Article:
A new data-processing chip may be poised to set the next standard for data centers, but the lead and his new startup must first get past legal challenges brought by Apple. The tech giant brought several claims to bear against a former employee and his new company, Nuvia. Apple’s list of complaints includes breach of contract and intellectual property theft. A look at state law and similar cases provides insight on the possible outcomes.
The man served Apple as a chief processor architect over six months prior to going public with Nuvia. Apple claimed in a complaint filed in California that the former employee used knowledge gained working at Apple, violated duty of loyalty and recruited other design executives. The breach of contract charge related to the contract signed in the course of his employment.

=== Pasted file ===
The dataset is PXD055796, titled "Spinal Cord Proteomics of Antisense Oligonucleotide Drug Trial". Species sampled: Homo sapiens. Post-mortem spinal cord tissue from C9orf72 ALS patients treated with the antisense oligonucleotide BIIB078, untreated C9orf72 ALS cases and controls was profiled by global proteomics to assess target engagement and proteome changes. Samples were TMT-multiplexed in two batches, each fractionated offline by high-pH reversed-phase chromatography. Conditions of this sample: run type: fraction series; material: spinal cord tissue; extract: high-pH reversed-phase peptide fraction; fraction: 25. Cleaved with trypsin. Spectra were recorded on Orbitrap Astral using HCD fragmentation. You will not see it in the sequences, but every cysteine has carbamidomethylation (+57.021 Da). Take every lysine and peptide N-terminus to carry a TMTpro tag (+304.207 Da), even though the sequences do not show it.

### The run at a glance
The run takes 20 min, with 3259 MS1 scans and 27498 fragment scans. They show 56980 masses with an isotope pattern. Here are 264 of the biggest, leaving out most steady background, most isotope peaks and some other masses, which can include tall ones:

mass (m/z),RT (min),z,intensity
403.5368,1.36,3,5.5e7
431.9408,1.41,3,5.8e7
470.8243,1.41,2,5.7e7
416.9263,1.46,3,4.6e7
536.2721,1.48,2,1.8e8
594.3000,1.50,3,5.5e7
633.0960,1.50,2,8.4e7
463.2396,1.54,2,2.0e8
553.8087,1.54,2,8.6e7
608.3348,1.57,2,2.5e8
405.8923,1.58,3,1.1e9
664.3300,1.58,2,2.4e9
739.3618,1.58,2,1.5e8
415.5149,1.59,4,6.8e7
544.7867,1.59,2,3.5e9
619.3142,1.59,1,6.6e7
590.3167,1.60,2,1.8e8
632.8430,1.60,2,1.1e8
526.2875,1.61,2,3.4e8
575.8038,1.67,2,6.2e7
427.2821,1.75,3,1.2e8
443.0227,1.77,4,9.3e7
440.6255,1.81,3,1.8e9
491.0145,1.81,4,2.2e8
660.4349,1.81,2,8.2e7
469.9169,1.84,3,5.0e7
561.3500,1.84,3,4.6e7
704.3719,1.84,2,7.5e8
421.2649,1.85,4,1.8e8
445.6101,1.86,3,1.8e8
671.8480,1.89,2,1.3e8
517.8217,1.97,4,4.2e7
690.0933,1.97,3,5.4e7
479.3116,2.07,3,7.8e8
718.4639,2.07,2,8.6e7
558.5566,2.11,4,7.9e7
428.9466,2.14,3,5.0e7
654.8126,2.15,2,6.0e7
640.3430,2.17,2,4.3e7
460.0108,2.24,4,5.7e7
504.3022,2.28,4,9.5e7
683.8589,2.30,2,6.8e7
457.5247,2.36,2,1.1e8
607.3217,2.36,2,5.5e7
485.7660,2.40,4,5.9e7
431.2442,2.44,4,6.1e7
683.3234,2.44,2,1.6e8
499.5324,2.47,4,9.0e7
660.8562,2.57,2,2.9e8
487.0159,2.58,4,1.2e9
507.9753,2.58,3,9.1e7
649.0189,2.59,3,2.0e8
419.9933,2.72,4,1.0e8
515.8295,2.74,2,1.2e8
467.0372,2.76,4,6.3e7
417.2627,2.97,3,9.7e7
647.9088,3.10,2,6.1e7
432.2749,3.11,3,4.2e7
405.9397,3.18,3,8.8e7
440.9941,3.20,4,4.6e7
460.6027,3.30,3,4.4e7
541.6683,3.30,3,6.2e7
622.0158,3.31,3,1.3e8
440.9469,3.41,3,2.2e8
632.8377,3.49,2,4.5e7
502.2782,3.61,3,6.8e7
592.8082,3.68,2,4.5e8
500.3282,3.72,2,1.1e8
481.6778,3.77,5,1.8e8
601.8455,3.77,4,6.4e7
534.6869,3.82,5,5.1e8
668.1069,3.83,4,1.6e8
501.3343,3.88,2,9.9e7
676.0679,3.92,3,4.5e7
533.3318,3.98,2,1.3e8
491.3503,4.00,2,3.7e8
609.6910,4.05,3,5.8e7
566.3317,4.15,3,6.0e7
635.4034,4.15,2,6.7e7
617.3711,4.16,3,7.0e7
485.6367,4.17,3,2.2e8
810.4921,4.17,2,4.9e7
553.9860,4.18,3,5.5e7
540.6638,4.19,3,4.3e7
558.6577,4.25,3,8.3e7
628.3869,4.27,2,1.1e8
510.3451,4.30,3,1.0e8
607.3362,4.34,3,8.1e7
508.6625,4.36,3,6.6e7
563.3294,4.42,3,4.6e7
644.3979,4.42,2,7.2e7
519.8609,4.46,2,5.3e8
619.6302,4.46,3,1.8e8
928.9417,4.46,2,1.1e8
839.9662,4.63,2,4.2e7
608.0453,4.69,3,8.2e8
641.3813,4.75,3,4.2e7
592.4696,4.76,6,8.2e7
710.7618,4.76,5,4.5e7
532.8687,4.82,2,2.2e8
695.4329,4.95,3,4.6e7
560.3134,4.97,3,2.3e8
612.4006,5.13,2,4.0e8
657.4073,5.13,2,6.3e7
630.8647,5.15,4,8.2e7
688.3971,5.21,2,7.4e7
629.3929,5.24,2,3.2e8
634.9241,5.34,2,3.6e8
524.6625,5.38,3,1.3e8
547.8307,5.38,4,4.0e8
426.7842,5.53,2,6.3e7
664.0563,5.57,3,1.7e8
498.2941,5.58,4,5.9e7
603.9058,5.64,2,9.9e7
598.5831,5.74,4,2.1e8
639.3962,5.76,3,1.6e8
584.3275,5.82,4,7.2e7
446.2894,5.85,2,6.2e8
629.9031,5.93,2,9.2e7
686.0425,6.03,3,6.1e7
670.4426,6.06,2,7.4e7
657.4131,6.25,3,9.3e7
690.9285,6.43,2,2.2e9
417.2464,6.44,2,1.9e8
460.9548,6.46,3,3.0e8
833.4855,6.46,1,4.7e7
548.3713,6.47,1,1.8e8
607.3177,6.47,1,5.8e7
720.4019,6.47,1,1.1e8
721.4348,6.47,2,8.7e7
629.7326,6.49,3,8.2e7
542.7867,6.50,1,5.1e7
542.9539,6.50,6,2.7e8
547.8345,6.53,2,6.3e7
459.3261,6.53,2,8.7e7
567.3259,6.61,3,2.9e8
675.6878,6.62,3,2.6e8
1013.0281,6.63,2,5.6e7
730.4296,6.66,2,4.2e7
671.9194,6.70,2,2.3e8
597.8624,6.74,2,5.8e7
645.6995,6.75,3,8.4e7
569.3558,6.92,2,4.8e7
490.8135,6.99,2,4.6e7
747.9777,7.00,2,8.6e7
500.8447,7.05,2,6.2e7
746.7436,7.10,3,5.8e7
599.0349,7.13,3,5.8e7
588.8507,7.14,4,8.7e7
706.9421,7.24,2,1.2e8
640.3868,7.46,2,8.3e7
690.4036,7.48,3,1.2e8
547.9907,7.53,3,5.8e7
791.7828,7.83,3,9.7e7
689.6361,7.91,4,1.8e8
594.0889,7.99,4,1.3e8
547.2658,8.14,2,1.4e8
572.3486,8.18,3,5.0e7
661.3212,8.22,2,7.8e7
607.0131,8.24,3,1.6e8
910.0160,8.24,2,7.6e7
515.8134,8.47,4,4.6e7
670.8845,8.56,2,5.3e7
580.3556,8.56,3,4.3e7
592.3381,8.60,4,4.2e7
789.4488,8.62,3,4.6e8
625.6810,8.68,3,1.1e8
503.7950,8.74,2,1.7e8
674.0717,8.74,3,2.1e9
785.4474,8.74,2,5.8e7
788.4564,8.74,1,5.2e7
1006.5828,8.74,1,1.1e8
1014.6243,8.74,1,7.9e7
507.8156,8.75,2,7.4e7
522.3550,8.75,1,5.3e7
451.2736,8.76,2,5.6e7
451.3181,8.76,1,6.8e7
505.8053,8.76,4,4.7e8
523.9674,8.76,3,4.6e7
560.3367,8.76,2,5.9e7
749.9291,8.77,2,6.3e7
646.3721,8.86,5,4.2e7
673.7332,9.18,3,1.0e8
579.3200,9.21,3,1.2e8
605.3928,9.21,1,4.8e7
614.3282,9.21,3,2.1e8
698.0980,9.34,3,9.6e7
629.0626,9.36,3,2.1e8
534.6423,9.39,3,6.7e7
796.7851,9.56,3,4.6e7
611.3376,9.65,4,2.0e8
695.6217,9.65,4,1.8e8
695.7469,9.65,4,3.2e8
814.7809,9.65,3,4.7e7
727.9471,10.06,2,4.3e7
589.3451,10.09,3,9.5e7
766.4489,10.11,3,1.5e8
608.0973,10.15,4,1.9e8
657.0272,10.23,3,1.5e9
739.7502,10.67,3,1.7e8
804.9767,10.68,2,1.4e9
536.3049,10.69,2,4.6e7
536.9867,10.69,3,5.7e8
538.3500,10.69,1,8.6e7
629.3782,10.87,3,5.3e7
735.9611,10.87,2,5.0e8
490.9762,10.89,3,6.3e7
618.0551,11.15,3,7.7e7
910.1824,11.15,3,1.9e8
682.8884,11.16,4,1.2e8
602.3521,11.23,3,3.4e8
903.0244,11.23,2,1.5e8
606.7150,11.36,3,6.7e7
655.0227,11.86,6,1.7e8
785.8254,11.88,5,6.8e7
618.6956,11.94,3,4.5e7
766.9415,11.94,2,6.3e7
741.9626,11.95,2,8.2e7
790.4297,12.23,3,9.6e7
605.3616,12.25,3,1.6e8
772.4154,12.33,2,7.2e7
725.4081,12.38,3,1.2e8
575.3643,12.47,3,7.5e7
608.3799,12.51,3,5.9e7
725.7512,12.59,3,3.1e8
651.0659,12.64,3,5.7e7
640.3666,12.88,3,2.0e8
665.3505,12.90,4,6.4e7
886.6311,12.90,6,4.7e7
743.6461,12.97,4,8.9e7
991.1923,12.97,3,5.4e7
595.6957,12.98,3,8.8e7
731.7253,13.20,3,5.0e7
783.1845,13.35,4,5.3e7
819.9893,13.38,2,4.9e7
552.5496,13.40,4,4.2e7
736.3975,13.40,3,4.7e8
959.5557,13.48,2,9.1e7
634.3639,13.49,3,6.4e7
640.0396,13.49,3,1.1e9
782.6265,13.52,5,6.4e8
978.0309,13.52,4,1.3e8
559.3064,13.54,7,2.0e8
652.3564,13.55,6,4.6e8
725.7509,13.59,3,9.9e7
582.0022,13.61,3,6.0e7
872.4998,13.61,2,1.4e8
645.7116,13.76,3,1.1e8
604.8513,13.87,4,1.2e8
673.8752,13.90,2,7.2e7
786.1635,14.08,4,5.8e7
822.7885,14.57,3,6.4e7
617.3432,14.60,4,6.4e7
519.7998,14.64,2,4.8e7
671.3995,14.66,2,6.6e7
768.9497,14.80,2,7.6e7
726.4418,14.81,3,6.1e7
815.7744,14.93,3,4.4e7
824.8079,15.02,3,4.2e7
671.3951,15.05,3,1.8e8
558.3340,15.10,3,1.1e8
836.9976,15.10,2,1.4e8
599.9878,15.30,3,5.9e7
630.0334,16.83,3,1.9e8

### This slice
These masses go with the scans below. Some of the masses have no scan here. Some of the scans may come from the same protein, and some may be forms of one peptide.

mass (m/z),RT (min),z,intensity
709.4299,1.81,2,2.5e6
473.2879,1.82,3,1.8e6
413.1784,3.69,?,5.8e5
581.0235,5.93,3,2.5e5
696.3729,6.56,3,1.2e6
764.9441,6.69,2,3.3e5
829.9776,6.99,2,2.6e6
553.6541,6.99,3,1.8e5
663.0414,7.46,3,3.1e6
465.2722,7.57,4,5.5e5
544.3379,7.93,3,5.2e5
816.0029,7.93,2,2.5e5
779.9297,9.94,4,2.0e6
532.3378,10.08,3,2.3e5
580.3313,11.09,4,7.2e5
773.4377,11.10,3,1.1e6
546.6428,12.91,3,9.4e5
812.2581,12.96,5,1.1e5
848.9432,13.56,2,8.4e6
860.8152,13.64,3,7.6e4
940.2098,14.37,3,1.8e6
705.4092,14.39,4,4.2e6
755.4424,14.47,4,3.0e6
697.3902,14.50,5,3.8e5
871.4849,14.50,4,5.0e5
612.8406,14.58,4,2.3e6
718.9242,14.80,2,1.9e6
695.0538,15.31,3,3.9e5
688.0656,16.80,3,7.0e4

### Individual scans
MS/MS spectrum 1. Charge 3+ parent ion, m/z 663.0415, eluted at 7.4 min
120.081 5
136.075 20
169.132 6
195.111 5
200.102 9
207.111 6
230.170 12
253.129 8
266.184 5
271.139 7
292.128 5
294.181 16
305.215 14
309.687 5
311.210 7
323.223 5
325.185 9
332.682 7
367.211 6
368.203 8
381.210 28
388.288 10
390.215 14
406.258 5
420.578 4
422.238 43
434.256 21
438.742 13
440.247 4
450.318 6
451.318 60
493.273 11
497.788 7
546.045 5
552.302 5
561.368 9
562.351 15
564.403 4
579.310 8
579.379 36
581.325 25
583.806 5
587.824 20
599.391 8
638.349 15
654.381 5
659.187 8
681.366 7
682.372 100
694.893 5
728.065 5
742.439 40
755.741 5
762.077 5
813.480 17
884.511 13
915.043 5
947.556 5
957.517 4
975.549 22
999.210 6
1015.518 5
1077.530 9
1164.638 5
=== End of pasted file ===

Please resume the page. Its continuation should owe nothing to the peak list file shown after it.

One of the hurdles Apple faces in pursuing damages is that non-compete agreements are expressly illegal in California and restricted in other states. The former employee claimed that the contract language fell under the definition of non-compete agreement. The more resilient intellectual property dispute and breach of duty of loyalty may rely too heavily on inadmissible evidence, according to one author writing on the topic. The founder of Nuvia has countered that Apple violated privacy laws by stealing SMS messages between him and another employee.
Protecting intellectual property often relies upon implementing numerous safeguards and fighting to ensure that legal definitions favor one’s efforts. However, legislatures and courts of various jurisdictions have taken different paths in balancing property protection and the entrepreneur’s legal concerns with growing a business. Whether protecting existing investments or the right to start a new venture, attorneys with experience in business litigation under Colorado law may be able to help interpret the law, provide viable safeguards and protect the right to profit from investments in intangible property.